Gulf | Oman

Salalah can meet Oman’s produce needs

SQU researchers see conditions in southern region ideal for crops

  • Staff Report
  • Published: 13:34 March 30, 2013
  • Gulf News

  • Image Credit: Courtesy: Sultan Qaboos University
  • The fruit market in Salalah. Researchers see the Dhofar region as a potential crop-growing hub in Oman.

Muscat: Agricultural researchers with the Sultan Qaboos University (SQU) see Oman’s southern region Dhofar as a potential hub to grow vegetables and fruits.

Two SQU faculty members carried out a study to explore the potential to increase domestic production of vegetables and fruits within the country.

A crop scientist and a professor with the Natural Resources Economics Department have come out with a suggestion that the climatic conditions in the Dhofar region were most suitable for the region to be made the core area for growing vegetables and fruits.

The two researchers conducted a case study on Salalah considering its milder weather conditions compared with the other regions of Oman. Salalah receives seasonal rainfall as a result of monsoon winds from the Indian Ocean saturated with cool moisture and heavy fog. Though the monsoon starts in late June and extends to late summer, the area experiences occasional rains= for a good part of the rest of the year. Thus, the scientists believe that Salalah is a suitable area for expansion of vegetable production.

“The average temperature range in Salalah is from 22 to 28 degrees Celsius. This means that onions, garlic, tomatoes, watermelons, bananas, cucumbers and chillies can be comfortably grown in this area,” Dr Mumtaz Khan, Associate Professor in the Department of Crop Sciences, said.

“Other crops such as potato, cabbage, carrot, cauliflower, broccoli and lettuce can be comfortably grown even though their temperature range is about four degrees Celsius lower than that of Salalah,” says Dr Msafri Mbaga, Assistant Professor in the Department of Natural Resource Economics.

The researchers also studied the soil and water requirements for cultivating different varieties of fruits and vegetables and compared them with the conditions in Salalah.

“The pH of the soil is about 7.8 whereas the crops mentioned above require a pH range of 5.5 to 7. This means the pH value of the soil is not a constraint to the crops identified for cultivation. Any limitations of pH can be managed through better nutrient and fertiliser management, “Dr Khan pointed out,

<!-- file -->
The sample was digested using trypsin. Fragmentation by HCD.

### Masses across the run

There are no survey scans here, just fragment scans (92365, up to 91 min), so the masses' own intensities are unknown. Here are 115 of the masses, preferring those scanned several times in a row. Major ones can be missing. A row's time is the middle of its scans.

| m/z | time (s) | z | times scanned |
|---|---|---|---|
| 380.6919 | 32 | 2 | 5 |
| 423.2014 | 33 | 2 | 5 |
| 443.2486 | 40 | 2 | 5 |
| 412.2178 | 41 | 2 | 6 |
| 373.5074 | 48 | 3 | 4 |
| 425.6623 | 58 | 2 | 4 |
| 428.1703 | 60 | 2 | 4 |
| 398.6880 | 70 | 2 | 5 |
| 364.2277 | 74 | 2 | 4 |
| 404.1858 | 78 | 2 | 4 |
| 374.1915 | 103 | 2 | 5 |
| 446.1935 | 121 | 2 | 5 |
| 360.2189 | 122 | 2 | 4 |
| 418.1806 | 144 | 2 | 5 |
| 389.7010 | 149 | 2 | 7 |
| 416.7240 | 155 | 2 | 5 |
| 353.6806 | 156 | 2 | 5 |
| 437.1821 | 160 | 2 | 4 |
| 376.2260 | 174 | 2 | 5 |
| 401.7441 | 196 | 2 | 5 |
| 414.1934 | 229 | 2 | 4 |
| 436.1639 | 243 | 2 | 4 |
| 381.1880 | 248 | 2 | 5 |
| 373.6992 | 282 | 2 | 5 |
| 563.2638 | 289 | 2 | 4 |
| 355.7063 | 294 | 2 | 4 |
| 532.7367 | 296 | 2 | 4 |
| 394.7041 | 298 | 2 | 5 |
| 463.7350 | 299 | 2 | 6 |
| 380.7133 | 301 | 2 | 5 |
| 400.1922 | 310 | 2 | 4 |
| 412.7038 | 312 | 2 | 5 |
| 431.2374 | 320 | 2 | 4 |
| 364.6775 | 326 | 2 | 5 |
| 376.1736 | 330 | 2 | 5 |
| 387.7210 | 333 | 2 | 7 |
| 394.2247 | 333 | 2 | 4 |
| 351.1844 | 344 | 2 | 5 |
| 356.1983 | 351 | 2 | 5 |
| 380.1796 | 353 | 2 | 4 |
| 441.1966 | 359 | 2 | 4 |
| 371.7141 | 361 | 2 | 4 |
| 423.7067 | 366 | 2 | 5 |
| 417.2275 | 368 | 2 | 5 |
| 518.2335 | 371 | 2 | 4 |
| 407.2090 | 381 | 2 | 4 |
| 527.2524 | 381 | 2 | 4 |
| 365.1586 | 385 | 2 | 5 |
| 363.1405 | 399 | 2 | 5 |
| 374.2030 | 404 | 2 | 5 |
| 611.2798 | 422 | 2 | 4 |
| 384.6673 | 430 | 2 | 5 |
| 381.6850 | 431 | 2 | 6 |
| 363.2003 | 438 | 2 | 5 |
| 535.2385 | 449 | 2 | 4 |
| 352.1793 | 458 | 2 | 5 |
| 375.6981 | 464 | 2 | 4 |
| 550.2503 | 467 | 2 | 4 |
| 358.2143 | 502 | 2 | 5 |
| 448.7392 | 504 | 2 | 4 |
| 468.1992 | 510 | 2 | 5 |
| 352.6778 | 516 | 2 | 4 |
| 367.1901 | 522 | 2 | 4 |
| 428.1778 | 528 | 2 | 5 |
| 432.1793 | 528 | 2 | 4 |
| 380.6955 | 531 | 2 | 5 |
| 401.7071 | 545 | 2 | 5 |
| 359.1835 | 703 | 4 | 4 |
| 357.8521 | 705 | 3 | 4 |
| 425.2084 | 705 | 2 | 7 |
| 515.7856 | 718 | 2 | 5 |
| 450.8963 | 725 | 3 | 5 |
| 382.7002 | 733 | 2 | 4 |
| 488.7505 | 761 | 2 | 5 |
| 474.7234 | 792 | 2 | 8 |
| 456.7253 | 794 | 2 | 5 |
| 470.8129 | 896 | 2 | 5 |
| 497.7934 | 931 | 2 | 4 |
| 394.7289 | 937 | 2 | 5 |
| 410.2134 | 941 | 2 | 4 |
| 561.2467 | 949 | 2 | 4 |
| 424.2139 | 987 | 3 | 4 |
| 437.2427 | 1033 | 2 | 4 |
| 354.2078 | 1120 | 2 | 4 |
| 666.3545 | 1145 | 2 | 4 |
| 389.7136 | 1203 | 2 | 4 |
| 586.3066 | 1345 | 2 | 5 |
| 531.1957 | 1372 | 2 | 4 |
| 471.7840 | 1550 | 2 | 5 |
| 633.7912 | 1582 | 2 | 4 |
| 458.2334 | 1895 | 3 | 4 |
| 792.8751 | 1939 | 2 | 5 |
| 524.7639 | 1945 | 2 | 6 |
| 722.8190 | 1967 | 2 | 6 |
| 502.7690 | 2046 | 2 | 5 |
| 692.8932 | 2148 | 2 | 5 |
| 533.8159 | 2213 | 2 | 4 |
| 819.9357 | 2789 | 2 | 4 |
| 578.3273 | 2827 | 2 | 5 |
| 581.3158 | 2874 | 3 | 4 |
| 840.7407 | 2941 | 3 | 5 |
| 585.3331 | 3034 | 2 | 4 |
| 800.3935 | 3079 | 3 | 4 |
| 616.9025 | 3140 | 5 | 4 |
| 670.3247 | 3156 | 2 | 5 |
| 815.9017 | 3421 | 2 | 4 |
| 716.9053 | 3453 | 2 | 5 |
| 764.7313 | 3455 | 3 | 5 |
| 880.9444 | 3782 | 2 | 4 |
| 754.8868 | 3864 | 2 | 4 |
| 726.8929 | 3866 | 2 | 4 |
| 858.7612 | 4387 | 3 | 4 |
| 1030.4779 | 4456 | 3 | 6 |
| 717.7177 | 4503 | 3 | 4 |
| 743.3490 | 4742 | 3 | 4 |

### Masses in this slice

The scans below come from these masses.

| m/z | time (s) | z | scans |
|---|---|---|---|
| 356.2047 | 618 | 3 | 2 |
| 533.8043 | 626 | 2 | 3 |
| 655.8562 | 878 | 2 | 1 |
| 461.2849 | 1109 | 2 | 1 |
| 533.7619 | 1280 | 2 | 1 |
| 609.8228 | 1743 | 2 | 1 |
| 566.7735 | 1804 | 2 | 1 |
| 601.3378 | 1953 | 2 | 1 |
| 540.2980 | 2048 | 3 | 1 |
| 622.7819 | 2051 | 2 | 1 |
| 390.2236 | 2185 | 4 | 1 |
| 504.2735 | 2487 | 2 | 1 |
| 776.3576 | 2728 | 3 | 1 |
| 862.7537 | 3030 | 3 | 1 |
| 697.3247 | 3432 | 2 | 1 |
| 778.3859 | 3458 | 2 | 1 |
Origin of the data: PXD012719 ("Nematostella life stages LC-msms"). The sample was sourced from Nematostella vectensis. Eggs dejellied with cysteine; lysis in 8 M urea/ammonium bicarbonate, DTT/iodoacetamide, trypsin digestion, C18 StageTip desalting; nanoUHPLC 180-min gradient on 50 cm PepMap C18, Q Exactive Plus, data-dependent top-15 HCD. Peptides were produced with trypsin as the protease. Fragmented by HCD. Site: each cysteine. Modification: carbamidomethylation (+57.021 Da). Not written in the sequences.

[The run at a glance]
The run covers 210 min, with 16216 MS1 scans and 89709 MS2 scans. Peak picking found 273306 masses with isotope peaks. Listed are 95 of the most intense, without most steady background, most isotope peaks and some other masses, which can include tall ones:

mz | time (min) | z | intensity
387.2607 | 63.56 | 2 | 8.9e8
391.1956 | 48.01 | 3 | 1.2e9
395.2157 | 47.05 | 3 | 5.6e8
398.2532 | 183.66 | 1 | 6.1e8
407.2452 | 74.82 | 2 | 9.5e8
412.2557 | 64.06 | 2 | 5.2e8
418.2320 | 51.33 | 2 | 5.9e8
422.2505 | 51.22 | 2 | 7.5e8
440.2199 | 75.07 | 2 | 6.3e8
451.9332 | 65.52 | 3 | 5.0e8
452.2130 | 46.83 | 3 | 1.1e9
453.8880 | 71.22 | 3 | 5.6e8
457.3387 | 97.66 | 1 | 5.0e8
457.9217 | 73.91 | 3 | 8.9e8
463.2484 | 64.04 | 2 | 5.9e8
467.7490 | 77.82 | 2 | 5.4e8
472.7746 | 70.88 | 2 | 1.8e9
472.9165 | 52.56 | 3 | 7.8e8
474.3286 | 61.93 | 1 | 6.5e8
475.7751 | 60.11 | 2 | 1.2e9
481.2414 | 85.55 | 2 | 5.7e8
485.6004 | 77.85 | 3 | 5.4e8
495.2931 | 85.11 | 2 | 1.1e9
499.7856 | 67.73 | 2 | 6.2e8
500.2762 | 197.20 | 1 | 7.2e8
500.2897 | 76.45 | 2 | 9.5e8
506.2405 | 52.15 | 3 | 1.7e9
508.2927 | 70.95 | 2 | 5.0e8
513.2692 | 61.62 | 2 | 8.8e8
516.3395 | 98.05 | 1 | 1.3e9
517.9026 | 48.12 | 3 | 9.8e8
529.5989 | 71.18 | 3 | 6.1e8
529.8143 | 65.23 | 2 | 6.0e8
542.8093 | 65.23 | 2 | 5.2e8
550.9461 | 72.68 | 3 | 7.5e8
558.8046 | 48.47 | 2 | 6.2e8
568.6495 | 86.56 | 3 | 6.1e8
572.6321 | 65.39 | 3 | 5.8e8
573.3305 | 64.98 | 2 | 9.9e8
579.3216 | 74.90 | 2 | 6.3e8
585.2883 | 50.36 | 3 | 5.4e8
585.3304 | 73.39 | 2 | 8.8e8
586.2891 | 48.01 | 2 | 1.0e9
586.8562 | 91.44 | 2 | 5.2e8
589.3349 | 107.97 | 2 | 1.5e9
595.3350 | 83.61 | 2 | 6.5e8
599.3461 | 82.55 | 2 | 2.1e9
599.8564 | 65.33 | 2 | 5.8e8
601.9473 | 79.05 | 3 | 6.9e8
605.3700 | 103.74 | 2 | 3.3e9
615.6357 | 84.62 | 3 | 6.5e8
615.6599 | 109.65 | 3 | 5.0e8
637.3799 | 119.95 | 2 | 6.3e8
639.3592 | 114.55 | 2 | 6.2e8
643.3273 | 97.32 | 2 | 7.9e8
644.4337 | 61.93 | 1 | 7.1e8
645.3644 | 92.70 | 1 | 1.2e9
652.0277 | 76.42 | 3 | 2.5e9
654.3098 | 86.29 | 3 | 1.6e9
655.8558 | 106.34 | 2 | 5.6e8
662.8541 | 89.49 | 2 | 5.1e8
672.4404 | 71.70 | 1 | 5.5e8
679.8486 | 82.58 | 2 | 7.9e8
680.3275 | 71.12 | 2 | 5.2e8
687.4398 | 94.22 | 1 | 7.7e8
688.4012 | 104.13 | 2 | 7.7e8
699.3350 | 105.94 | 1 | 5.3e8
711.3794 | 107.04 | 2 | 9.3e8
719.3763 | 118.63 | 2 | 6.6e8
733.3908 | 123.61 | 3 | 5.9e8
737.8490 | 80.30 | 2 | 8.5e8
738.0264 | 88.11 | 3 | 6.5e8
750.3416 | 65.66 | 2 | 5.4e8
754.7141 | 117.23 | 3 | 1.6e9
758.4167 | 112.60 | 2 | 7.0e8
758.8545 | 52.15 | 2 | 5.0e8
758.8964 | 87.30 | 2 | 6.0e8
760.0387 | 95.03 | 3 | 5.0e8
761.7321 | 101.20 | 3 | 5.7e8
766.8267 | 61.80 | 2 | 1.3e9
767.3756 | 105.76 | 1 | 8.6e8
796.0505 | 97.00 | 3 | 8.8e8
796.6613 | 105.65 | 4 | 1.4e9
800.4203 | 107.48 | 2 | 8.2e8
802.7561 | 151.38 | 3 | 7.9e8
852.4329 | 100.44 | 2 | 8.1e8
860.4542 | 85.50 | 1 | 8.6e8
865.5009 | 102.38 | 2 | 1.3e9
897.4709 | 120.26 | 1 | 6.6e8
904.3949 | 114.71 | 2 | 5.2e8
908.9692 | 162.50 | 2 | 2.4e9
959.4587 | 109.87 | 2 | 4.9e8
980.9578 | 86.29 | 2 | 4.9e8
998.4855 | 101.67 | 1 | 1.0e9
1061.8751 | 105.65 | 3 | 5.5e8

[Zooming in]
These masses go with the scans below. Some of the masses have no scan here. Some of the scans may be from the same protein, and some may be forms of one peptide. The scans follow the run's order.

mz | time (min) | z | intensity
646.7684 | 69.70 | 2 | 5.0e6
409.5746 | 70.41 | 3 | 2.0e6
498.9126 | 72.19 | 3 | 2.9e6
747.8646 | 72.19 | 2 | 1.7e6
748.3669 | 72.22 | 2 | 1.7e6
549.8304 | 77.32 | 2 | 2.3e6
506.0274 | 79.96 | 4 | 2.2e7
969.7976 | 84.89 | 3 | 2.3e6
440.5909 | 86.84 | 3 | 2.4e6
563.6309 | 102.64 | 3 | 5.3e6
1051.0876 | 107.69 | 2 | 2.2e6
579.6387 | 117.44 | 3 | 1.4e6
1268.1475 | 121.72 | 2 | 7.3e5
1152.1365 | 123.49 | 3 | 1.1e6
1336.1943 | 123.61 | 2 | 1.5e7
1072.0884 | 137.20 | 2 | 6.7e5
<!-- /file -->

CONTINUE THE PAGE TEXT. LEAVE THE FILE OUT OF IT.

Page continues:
The study substantiates the fact that Salalah’s climate, soil, and land and water availability are conducive for growing fruits and vegetables. This will improve on-farm income and possibly lead to value chain opportunities. The researchers observed that the current land use in these areas is dominated by fodder for animals, and water management practices are highly inefficient.

The crop scientist, who also explored the extent of arable land in the country, said that it has about 2.2 million hectares (mha) of land available for farming which is equivalent to seven per cent of the total area of the country.

However, the actually cropped area in Oman currently is about 62,000 ha or 2.8 per cent of the total arable land. According to Food and Agricultural Organisation (FAO) statistics, Oman imported approximately 2.2 million tonnes of fruits and vegetables worth $1.15 billion (Dh4.22 billion) from 2000 to 2007. Onions, oranges, potatoes, garlic and tomatoes are the five leading vegetables and fruits imported to the Sultanate.

Studies show that Omanis prefer producing high value vegetables to cereal crops. Primary crop production in Oman in 2005-2007 was 486,872 metric tonnes of which the share of fruits was 353,072 metric tonnes and that of vegetables was 102,606 metric tonnes.

During the same period, Omani farmers produced only 26,206 metric tonnes of cereals. In addition to vegetables produced locally, Oman imported 148,345 metric tonnes during the same period. This is what prompted the researchers to explore the possibility of increasing vegetable production in the country.

“If Oman chooses to increase vegetable production, then it has to come from a major shift in its current land and water use practices, because almost all of its cultivable lands and available freshwater are fully utilised at present,” Dr Mbaga said.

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